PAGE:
I wonder whether she's thinking about donating ticket proceeds to Hollowell and his crew at Love Wins Ministries. Hollowell said last week that he's expected to take in about $200,000 in donations this year.

A boost from Cher could make a big difference.

Raleigh council challenger blasts manager search process

A challenger running for the North Raleigh District A city council seat said he isn't happy with leaders' approach to replacing ousted city manager Russell Allen.

Wayne Maiorano, an attorney and political newcomer, issued a statement Friday criticizing the decision to keep the finalists for the job under wraps. Earlier local searches for police chief and school superintendent had made finalists' names public, but most Raleigh council members said they worried the publicity could turn off qualified applicants.

Here's what Maiorano said:

“I am very concerned about the City Council’s decision to maintain secrecy around the City Manager hiring process. Putting aside the questionable motives surrounding Mr. Allen’s firing and the lack of thoughtful consideration of the financial and reputational ramifications, the hiring of our new City Manager is one of the most important decisions our City Council will make near-term. As a City, we must get this decision right. The process has already been hindered by the Council’s failure to invite all stakeholders to the table, such as community, business and civic leaders, and the artificially imposed deadline to hire someone. Now to conduct the process behind closed doors without seeking the valuable input of those who certainly have a lot to offer to the decision raises considerable concern over the quality of the process and the likely outcome. I hope this decision is reconsidered and that our City Council does not perpetuate the harm already done.”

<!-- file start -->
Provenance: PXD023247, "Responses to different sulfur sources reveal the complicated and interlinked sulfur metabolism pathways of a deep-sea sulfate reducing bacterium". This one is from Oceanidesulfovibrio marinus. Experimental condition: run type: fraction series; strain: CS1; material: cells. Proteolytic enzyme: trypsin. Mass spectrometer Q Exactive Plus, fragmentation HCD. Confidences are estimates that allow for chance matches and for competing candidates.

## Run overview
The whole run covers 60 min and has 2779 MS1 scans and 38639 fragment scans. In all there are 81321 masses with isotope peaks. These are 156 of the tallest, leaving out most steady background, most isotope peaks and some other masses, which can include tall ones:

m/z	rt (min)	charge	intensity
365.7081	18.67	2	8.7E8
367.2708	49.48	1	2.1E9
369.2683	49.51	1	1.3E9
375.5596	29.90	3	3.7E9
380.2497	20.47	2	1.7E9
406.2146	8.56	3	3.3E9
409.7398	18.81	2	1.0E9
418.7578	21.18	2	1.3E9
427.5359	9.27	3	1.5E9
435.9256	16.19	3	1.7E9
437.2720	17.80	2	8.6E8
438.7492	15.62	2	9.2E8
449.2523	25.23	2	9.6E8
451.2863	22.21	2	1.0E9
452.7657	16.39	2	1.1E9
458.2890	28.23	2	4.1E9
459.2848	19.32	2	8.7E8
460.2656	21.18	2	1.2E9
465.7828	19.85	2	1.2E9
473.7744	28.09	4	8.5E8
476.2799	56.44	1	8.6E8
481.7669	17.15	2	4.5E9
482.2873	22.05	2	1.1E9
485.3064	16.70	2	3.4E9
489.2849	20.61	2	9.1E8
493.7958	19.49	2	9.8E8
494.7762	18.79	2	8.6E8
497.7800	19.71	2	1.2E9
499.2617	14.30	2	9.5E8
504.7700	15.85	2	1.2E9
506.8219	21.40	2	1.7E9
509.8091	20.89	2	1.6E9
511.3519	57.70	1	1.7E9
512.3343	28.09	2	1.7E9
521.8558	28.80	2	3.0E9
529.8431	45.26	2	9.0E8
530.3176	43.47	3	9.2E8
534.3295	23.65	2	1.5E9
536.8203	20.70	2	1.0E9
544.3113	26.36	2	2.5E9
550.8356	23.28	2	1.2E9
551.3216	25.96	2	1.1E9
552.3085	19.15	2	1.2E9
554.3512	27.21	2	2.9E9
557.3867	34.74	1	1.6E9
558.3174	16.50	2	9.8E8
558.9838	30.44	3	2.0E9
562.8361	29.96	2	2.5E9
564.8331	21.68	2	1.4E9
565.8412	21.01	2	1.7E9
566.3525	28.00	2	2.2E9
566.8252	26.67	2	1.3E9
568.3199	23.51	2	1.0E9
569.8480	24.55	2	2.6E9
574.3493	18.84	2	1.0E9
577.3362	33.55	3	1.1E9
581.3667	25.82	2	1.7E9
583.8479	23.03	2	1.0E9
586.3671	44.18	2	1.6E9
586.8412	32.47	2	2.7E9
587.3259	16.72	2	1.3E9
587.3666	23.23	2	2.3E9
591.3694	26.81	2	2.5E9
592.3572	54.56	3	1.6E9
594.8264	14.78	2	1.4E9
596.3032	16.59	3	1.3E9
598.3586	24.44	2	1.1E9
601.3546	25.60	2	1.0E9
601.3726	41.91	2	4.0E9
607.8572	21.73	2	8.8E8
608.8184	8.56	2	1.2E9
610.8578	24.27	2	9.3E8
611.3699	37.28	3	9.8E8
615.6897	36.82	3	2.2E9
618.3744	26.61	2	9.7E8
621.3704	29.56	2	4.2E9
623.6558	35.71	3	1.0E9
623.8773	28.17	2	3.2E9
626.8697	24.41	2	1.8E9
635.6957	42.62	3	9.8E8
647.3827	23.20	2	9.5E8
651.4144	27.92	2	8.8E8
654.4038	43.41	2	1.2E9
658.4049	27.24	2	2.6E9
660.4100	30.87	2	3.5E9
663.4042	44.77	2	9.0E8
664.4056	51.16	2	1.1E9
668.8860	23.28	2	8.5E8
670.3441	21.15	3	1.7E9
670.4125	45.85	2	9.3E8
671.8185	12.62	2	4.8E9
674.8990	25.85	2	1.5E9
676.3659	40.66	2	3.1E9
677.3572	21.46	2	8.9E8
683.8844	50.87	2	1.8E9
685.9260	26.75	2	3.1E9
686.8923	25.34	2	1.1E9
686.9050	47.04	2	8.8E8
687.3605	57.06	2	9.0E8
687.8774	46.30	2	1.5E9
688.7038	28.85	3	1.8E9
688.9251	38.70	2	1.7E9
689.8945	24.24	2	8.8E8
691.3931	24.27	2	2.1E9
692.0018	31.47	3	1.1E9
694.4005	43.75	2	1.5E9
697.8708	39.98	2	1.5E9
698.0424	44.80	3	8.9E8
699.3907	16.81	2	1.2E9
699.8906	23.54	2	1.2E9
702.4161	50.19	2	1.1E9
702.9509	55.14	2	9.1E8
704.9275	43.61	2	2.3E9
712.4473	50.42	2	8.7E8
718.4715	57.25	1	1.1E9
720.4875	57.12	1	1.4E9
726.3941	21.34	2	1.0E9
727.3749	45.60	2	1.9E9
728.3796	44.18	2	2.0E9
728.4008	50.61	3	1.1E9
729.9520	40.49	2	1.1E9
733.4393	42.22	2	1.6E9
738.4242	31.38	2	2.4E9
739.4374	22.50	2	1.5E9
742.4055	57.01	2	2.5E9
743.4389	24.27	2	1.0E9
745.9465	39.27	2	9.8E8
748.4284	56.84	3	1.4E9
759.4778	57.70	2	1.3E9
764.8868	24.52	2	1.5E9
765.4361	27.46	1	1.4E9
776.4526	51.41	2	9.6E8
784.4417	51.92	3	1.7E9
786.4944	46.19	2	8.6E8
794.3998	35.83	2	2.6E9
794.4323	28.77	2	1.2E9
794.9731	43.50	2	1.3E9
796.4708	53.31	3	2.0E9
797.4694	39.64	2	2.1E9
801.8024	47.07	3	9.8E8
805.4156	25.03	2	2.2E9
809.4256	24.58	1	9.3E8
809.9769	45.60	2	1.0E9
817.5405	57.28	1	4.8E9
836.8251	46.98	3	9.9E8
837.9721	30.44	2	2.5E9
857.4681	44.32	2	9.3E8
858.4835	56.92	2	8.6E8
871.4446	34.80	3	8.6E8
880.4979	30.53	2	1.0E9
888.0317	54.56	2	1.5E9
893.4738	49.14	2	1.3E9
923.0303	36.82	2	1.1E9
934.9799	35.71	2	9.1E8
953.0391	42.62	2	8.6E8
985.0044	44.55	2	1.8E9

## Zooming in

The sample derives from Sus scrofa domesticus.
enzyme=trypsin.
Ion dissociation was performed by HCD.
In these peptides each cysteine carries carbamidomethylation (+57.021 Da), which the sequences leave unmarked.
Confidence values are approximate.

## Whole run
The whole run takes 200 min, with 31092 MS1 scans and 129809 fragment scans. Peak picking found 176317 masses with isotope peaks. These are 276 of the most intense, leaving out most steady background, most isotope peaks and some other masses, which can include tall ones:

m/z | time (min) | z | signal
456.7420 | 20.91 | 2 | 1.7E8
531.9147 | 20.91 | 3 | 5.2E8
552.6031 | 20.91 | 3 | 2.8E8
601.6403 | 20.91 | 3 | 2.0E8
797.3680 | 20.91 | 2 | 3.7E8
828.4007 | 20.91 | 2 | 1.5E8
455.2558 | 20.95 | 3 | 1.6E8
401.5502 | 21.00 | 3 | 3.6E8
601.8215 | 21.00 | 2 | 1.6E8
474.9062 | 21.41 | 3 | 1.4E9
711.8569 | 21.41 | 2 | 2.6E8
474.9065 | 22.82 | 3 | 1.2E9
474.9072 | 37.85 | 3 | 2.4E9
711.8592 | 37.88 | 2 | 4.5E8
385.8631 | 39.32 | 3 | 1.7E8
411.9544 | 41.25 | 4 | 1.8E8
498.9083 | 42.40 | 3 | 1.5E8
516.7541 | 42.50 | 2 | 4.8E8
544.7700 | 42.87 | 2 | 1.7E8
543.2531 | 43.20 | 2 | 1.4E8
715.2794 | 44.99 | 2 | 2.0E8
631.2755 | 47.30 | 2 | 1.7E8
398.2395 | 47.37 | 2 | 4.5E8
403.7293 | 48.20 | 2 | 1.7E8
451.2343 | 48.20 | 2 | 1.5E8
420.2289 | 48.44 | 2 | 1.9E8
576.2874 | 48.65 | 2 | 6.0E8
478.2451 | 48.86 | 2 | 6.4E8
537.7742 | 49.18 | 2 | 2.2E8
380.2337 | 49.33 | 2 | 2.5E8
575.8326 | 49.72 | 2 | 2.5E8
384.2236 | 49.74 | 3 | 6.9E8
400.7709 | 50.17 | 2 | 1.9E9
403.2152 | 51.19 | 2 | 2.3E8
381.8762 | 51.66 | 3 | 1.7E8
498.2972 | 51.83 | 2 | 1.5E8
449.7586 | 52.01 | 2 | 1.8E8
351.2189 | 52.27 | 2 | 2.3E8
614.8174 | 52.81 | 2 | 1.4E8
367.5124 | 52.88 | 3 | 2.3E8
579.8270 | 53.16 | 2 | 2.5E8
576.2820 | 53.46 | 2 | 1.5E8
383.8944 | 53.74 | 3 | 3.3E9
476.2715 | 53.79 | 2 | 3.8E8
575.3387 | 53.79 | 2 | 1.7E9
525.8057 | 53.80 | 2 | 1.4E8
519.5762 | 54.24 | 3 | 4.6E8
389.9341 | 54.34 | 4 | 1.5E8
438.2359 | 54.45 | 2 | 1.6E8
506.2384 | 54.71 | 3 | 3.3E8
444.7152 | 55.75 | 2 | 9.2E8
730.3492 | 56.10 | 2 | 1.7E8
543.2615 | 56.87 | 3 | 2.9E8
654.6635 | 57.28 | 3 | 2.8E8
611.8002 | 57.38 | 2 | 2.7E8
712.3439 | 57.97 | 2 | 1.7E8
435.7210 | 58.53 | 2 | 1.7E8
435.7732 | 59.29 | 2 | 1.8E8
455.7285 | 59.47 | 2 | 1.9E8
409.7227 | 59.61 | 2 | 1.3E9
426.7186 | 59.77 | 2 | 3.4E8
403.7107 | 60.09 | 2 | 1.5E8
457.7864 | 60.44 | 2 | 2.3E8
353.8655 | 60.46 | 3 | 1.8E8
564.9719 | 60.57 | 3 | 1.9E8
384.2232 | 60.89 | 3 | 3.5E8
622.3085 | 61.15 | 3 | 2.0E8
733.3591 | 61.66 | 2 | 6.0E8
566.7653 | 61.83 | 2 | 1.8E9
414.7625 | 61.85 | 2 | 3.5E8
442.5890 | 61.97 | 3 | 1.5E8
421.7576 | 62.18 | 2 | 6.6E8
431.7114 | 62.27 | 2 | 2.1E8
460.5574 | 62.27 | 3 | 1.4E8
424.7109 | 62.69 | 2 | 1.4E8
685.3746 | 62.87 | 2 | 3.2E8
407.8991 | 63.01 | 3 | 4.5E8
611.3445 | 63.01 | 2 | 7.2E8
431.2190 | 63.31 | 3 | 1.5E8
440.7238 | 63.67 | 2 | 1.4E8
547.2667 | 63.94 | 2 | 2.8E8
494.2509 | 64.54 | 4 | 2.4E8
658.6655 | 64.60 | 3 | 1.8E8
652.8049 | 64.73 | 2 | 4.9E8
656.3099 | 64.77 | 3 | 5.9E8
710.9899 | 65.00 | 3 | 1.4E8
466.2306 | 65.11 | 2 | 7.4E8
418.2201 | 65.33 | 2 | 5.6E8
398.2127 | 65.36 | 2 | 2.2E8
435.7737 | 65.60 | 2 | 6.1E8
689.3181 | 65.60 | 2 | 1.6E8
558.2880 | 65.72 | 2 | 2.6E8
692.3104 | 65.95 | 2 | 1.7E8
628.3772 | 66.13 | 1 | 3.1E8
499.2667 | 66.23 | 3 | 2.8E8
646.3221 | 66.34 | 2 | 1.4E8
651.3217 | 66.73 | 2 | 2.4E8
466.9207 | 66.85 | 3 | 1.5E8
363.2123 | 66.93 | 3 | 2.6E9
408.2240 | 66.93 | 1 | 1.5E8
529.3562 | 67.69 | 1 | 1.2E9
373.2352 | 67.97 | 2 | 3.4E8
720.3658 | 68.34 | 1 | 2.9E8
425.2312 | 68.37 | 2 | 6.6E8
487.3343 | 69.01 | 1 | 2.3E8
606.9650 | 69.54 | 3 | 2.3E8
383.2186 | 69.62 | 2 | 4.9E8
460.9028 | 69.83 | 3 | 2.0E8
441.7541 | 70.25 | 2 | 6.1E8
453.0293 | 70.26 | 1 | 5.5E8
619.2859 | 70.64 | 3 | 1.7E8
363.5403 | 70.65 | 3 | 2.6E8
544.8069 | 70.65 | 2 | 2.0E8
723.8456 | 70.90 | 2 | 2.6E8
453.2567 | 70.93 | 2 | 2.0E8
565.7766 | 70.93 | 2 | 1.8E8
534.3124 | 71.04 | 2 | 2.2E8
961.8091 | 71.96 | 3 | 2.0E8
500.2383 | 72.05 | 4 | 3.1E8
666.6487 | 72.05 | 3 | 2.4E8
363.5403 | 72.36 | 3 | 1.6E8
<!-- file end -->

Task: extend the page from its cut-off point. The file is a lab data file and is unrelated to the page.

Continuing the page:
Maiorano's opponent, incumbent Randy Stagner, didn't return calls seeking comment on the move earlier this week.

Raleigh mayor opts out of radio singing contest

Raleigh Mayor Nancy McFarlane apparently wasn't eager to show off her singing voice on a local radio morning show.

This month, Mix 101.5 WRAL-FM has been encouraging Triangle mayors to sing on the air as the station raises money for the Inter-Faith Food Shuttle's BackPack Buddies program, which provides needy kids with healthy food to take home. Cary Mayor Harold Weinbrecht and Garner Mayor Ronnie Williams have both participated, appearing on the station's morning show to croon a few tunes.